|Matter of McDevitt v Stimpson|
|2003 NY Slip Op 18939 [1 AD3d 811]|
|November 26, 2003|
|Appellate Division, Third Department|
|Published by New York State Law Reporting Bureau pursuant to Judiciary Law § 431.|
|In the Matter of Elizabeth McDevitt, Respondent,|
Ernest Stimpson, Respondent, and Kimberly Stimpson, Appellant. (And Another Related Proceeding.)
— Spain, J. Appeal from an order of the Family Court of Warren County (Austin, J.), entered November 20, 2001, which, inter alia, denied respondent Kimberly Stimpson's application, in a proceeding pursuant to Family Ct Act article 6, to modify a prior order of custody.
Respondents are the parents of a child born in May 1995. They married in October 1997 and separated the following year, divorcing in 2001. In 1998, petitioner, the child's paternal grandmother, filed for custody, having cared for him since birth in her home with the help of her husband (who died in 2001), a minimum of four uninterrupted days every week. In August 1998, the parties agreed to a final consent order giving petitioner physical custody with joint custody in all parties, the parents having open and liberal visitation. In September 1998, respondent Kimberly Stimpson (hereinafter the mother) filed a modification petition requesting that she and respondent Ernest Stimpson (hereinafter the father) be given joint custody with visitation rights to petitioner; petitioner filed a cross petition alleging that the mother violated the consent order by refusing to return the child after a visitation. Thereafter, a lengthy hearing was held at which the parties and other witnesses testified, including the mental health social worker who had interviewed, observed and evaluated the parties and the child, and various documents were received, including the social worker's forensic report.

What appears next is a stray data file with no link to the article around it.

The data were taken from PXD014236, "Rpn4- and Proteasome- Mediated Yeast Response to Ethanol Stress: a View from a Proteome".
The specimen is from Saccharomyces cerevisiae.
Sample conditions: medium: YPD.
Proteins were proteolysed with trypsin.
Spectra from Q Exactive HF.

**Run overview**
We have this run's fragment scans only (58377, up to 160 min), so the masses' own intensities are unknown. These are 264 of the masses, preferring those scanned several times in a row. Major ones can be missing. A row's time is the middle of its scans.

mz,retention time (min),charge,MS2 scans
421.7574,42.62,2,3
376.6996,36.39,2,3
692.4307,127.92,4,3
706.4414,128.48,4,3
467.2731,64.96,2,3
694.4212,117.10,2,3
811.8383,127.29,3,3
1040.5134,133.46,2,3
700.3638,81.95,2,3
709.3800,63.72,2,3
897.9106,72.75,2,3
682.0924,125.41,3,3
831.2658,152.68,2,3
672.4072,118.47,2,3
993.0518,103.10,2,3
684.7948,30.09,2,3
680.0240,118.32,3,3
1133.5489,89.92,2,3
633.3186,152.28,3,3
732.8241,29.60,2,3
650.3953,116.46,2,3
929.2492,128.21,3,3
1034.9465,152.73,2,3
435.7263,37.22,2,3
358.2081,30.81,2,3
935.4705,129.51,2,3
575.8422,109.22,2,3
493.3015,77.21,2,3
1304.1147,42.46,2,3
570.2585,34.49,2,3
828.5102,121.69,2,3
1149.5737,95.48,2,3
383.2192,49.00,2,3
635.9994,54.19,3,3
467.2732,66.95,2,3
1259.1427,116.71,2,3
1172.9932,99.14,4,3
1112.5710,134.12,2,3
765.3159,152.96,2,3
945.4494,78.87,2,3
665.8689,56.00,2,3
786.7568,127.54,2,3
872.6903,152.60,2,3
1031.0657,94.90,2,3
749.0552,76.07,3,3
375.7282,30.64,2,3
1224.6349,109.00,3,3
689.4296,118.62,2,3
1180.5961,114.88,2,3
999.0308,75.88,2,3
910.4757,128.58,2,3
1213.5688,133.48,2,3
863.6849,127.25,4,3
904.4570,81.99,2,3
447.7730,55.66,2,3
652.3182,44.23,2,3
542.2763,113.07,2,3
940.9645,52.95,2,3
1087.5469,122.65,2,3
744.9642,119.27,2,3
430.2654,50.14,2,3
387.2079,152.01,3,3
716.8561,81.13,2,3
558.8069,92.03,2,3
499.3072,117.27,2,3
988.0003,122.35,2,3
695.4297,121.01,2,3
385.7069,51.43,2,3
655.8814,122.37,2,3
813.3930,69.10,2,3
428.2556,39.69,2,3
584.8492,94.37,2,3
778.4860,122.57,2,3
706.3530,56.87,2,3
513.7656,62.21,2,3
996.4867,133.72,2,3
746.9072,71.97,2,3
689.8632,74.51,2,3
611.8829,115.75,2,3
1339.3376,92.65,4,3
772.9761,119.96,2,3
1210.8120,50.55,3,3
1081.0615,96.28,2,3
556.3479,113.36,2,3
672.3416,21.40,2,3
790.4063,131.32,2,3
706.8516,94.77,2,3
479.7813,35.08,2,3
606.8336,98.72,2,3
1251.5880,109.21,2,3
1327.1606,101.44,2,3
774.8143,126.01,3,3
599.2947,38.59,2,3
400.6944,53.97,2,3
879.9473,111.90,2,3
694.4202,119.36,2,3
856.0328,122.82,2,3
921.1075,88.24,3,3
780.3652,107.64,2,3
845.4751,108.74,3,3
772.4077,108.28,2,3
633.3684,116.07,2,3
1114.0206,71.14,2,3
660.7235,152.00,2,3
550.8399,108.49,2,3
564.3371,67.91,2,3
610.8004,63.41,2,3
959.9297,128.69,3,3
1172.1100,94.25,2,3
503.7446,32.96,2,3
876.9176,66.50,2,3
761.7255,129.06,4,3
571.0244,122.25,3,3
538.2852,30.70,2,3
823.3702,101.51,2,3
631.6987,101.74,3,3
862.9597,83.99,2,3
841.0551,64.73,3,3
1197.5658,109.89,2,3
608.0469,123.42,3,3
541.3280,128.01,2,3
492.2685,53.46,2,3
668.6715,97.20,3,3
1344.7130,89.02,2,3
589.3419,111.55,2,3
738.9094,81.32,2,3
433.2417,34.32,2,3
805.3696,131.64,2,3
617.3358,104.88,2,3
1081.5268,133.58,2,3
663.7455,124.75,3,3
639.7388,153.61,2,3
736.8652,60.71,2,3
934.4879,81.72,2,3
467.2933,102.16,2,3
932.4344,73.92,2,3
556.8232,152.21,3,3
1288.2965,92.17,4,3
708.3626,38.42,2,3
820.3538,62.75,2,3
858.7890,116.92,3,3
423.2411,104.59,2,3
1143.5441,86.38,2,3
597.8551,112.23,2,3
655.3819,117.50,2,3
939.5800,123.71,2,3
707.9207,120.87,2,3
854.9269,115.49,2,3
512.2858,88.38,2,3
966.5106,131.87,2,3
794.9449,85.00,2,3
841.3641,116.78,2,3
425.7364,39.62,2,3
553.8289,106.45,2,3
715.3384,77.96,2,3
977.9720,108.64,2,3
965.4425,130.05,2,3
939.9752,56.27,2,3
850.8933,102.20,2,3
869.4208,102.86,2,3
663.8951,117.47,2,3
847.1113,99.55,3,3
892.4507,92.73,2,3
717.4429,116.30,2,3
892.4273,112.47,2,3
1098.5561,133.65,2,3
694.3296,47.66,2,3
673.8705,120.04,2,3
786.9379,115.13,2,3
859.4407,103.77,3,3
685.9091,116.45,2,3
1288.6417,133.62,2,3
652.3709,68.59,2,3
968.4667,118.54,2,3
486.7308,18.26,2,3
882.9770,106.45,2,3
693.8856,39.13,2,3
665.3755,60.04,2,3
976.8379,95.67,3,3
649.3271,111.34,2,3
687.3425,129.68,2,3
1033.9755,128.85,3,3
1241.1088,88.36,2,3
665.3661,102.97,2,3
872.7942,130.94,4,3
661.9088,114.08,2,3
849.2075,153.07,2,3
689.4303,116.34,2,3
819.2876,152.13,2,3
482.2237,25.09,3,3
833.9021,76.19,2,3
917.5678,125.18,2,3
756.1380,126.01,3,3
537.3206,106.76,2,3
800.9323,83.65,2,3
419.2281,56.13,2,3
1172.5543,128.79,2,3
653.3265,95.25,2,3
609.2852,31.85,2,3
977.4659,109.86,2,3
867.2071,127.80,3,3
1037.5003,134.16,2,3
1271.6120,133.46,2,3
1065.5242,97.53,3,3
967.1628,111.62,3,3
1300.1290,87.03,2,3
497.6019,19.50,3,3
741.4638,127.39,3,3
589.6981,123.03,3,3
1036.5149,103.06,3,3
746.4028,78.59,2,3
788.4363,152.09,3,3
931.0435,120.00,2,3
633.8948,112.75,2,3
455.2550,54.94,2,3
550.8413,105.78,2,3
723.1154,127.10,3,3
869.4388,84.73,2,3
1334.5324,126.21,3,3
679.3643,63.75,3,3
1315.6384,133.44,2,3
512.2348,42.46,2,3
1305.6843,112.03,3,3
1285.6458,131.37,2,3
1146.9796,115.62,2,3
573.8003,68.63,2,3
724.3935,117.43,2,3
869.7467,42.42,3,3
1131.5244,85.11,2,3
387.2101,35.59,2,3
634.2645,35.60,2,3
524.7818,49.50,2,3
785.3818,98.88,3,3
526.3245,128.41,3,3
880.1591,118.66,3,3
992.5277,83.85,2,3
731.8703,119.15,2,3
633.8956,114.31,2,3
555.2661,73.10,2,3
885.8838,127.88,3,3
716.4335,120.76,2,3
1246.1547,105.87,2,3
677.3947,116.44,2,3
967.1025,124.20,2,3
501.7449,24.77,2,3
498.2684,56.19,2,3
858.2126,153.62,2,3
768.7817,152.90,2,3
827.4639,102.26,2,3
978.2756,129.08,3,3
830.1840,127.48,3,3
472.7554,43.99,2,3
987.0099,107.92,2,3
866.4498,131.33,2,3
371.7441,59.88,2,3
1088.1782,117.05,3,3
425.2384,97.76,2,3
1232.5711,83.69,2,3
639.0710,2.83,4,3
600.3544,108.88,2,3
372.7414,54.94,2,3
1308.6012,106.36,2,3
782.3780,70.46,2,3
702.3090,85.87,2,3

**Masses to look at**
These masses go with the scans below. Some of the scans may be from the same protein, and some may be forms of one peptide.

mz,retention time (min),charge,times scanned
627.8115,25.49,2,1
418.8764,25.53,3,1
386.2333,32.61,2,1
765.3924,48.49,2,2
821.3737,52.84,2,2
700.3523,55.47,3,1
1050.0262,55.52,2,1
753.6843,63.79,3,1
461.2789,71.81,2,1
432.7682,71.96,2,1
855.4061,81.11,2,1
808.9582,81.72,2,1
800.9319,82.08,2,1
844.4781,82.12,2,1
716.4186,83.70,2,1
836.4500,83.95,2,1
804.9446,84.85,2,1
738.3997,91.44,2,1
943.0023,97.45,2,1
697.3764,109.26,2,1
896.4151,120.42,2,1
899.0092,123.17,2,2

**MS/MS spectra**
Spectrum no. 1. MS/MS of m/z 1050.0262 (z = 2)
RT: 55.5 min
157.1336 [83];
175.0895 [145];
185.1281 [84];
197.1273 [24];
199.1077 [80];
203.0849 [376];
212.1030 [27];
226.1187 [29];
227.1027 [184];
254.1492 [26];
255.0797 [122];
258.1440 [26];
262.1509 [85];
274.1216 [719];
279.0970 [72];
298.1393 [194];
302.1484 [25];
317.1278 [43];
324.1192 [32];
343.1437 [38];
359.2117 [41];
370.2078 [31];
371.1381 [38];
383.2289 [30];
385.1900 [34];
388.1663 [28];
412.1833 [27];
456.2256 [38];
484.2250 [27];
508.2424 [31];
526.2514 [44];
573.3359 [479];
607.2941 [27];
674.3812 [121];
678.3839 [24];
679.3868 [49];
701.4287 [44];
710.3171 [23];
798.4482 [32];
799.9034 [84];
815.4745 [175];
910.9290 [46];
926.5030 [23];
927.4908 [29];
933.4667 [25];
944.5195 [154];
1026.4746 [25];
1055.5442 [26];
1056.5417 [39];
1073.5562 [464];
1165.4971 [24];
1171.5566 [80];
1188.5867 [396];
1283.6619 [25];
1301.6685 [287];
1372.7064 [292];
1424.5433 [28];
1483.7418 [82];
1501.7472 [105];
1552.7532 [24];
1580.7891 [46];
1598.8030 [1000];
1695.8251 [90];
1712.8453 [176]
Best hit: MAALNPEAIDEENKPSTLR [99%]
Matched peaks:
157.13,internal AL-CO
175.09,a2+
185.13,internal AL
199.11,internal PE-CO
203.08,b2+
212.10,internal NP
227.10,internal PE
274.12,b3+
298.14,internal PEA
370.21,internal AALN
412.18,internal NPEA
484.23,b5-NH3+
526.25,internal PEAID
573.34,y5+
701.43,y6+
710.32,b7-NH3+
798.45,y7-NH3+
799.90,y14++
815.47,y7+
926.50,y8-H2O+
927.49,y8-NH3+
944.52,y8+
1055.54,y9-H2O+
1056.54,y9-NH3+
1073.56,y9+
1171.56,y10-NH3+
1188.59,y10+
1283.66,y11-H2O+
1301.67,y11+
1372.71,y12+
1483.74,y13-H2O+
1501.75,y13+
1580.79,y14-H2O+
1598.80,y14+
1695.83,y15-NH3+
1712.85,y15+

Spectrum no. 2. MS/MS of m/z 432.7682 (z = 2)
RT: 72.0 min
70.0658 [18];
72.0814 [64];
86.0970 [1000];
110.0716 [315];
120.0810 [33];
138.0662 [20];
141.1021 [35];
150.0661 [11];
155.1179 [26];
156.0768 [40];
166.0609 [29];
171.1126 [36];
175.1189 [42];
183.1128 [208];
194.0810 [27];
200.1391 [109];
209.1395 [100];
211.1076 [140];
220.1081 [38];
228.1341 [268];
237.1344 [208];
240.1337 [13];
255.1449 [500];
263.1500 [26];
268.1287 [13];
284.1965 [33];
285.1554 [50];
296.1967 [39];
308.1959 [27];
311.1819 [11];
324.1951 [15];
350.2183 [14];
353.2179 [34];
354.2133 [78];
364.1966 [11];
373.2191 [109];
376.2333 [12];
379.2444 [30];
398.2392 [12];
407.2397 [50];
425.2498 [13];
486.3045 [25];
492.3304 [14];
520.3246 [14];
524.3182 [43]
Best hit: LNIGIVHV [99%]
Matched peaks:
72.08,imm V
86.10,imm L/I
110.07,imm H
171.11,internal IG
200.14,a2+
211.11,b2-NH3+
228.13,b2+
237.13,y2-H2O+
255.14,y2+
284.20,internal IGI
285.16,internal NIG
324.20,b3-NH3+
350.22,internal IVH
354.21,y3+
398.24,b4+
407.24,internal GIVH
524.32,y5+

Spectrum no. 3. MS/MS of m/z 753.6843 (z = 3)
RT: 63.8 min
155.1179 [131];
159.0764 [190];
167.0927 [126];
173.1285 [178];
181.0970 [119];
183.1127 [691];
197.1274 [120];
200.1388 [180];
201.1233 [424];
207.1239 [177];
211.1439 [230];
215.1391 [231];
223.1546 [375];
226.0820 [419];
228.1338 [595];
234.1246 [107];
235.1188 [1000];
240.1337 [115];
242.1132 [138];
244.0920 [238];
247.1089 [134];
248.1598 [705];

Family Court awarded custody of the child to petitioner employing a best interest analysis. The mother was awarded visitation with the child three out of every four specified weekends from Saturday at noon to Sunday at 6:00 p.m. and major holidays, and open and liberal telephone contact; the father, who had appeared personally on October 2, 1998 but not thereafter, received reasonable visitation. On the mother's appeal, we reversed and remitted, finding that Family Court had failed to make the threshold finding of extraordinary circumstances (see Matter of Bennett v Jeffreys, 40 NY2d 543, 544 ) necessary to justify an award of custody to a nonparent over the biological parent, prior to addressing the child's best interest (281 AD2d 860 ).